5 ‘S’ecrets Of Engaged Social Leadership

A software technology company I consult with is in the middle of a sea change, a shift from one workplace culture to another. This change began when the company brought in a high-level technical executive from another company – not exactly a competitor, but a company in an adjoining market space. Only in tech, market spaces aren’t really independent with no overlap. There’s always the potential for a clash of personalities rather than a happy union. Unfortunately, it has not been graceful for my client. In fact, it’s been one giant stressful process and a wake-up call for the all of our teams involved in mopping up the mess.

The old workplace culture was cut-throat and intensely political, but everyone knew the rules – the employees had been socialized. The new Chief Technology Officer brought in his culture – one in which motives are obscured, and nothing is ever explicit for employees. Suddenly people started getting emails telling them their jobs had changed, and their staffs reassigned to new projects. Nothing was discussed, nothing communicated, nothing socialized. Now the company is hemorrhaging top talent, and the CEO is puzzled. This is good news for recruiters (more jobs to fill) but a bad scene for the company and it’s employer and employee brand. Even worse, a few “former” employees have been blogging about the changes and it’s not okay. This will make recruiting top talent much more challenging for this company in today’s socially connected world. It didn’t have to happen, but what might have prevented the chaos – social, engaged leadership – is not in the CTO’s skill set.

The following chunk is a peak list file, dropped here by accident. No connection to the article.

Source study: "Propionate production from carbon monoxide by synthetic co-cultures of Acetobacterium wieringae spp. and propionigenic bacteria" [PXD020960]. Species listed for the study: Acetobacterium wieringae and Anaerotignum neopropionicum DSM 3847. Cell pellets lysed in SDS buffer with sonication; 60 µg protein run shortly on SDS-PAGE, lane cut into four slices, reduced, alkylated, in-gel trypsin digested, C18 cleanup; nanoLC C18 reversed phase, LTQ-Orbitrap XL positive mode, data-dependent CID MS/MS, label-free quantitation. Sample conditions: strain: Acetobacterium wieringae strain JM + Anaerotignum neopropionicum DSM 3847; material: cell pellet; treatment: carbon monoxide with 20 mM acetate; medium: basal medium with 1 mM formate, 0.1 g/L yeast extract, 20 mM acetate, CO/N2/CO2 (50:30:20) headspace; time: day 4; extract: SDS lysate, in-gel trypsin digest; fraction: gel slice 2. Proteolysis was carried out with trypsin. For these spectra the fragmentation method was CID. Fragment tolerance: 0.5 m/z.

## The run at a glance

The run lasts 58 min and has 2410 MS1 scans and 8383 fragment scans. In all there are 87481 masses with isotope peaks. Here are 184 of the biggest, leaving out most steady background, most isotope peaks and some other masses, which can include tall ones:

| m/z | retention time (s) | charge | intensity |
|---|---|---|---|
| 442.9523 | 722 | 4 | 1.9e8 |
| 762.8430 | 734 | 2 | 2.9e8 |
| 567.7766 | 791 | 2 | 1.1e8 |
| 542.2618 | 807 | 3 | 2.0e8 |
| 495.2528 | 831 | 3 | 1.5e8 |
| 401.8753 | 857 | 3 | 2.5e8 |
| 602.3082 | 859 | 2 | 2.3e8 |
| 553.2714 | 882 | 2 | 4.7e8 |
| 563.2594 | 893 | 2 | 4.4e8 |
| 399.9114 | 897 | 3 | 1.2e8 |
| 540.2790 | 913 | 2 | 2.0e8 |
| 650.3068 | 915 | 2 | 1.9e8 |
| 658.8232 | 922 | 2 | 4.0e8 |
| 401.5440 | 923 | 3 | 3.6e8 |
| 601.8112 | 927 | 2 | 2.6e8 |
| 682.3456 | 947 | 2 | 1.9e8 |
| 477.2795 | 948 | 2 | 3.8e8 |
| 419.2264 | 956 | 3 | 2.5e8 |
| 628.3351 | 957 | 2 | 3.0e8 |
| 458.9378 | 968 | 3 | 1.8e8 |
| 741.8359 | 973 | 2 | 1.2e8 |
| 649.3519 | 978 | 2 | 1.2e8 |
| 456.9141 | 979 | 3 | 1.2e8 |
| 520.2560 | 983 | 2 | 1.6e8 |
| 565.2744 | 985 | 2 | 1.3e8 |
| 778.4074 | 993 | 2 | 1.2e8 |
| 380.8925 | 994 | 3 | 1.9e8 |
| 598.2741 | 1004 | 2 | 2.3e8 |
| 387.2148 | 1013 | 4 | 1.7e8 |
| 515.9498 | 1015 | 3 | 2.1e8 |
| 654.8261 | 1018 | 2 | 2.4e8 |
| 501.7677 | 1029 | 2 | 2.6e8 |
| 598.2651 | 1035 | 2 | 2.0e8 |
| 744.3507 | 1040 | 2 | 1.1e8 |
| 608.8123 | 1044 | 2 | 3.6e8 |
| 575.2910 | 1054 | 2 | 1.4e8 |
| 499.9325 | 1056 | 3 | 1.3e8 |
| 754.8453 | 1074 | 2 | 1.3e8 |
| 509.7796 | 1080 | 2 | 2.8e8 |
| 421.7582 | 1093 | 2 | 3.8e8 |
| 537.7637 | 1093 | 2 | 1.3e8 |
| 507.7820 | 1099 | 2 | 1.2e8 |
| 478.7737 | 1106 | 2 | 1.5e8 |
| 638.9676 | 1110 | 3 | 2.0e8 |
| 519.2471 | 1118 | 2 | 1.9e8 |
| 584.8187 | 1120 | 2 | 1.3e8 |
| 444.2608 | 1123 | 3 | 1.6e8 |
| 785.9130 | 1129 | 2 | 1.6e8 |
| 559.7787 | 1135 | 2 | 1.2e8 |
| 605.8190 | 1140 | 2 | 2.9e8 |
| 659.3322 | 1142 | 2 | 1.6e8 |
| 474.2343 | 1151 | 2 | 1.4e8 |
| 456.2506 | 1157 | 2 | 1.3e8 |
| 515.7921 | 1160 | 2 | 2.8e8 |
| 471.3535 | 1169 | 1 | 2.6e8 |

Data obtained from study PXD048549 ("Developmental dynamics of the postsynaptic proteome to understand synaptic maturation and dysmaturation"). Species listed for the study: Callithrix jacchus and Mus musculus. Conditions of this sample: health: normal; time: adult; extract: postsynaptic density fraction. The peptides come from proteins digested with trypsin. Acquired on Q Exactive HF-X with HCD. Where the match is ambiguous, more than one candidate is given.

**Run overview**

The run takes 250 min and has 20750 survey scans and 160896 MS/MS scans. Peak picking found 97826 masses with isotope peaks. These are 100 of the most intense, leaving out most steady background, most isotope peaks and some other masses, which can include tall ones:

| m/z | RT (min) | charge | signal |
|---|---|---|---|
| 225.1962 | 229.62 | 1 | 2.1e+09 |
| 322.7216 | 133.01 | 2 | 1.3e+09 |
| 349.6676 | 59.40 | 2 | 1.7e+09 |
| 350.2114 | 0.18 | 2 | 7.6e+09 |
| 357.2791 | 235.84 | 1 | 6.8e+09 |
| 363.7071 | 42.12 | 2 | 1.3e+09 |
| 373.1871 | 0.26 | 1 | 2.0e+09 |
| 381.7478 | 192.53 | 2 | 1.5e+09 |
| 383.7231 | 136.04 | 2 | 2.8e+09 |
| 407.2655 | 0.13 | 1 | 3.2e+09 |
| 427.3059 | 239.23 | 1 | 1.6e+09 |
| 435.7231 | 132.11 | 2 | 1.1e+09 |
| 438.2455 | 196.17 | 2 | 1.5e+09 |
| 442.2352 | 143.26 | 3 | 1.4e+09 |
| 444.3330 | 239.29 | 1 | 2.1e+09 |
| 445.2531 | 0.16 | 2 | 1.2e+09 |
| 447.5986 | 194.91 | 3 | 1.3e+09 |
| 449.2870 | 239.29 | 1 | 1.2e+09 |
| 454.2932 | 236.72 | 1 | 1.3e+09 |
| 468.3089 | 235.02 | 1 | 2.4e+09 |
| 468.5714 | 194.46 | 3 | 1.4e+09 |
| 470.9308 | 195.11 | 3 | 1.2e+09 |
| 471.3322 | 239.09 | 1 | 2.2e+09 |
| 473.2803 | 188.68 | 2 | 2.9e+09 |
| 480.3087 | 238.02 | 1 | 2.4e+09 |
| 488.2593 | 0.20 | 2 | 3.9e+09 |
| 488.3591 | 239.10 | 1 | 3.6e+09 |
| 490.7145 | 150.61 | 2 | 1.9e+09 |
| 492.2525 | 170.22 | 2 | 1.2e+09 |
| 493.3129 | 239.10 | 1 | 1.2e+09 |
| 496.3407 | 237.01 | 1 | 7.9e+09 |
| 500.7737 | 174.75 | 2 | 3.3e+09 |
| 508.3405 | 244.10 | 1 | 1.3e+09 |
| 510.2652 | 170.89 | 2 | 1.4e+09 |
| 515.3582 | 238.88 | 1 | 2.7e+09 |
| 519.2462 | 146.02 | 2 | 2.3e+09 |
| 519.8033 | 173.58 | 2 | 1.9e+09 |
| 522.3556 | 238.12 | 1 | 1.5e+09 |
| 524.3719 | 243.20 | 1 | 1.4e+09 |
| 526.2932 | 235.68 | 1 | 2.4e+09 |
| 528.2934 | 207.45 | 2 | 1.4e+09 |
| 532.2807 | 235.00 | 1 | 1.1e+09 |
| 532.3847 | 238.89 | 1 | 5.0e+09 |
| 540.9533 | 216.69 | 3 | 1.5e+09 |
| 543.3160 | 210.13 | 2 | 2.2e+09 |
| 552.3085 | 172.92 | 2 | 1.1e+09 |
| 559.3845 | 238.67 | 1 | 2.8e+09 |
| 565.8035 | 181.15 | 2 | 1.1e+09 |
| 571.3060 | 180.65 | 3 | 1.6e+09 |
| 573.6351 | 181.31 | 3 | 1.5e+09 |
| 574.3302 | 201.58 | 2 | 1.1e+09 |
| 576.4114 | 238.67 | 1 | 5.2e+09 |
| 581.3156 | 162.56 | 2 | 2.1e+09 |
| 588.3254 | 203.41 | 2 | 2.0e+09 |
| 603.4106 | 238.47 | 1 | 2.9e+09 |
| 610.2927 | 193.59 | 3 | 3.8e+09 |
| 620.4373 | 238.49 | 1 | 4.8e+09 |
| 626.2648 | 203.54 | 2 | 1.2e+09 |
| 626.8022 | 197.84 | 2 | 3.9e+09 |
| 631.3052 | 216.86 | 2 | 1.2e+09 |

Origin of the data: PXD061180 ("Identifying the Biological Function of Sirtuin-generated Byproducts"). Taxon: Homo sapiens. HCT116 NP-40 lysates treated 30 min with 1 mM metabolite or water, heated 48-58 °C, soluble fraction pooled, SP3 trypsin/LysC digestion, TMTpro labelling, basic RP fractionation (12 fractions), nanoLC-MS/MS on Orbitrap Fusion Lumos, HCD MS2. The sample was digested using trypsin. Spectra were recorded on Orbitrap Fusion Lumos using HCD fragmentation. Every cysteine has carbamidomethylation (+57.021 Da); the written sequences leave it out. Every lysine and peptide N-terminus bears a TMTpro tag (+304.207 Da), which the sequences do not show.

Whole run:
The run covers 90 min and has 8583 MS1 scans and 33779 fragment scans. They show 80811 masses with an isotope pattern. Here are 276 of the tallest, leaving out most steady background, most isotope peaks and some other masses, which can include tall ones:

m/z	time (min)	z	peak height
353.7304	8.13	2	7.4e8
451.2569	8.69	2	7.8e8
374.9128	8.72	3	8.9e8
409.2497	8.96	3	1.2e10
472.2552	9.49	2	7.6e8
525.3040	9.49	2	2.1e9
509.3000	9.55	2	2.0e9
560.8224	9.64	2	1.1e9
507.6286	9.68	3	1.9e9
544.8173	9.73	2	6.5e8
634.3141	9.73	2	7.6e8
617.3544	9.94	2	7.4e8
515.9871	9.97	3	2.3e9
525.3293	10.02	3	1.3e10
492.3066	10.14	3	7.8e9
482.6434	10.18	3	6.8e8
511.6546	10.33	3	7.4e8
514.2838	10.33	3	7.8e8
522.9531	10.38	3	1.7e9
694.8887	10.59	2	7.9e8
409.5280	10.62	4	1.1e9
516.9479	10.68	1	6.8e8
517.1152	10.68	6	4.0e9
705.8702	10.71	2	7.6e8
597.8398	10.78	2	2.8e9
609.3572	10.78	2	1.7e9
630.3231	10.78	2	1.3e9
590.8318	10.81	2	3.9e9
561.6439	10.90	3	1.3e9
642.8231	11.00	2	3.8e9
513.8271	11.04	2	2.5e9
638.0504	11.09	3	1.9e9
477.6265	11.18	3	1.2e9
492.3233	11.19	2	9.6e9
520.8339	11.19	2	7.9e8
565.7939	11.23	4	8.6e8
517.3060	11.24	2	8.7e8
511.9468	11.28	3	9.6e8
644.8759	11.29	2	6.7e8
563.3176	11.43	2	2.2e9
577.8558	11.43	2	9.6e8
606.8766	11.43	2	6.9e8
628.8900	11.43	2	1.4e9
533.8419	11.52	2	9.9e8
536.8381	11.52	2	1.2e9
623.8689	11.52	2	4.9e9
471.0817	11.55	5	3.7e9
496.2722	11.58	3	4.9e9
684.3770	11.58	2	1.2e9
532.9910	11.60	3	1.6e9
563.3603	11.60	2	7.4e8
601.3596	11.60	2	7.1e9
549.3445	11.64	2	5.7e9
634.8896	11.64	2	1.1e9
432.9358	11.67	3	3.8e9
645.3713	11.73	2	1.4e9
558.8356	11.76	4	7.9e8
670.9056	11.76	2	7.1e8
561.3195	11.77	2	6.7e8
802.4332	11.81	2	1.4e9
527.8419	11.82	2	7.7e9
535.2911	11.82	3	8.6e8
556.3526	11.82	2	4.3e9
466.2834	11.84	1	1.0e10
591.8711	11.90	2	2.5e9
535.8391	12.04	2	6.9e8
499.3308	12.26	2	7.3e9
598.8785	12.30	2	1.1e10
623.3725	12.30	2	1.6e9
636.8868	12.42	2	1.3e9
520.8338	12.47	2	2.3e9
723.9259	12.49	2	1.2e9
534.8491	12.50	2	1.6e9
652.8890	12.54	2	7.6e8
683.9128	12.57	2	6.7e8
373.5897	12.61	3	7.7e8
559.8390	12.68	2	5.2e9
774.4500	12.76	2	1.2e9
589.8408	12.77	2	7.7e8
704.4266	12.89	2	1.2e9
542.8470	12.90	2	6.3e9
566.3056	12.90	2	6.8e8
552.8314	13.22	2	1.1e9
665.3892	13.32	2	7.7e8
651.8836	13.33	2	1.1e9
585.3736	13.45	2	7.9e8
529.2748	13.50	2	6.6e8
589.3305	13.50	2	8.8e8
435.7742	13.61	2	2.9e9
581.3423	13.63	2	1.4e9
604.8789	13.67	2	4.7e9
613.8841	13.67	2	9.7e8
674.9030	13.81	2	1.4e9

Social leadership demands a set of skills that help to insulate the companies being led from sudden, culturally-devastating change. Don’t get me wrong – change can be good, and it’s often necessary. My client’s company hired an outsider to change technical direction; that part’s normal. What the CEO didn’t anticipate – not because he is a bad person, but because he lacked certain key social skills – was the painful change in culture and the fallout of that change.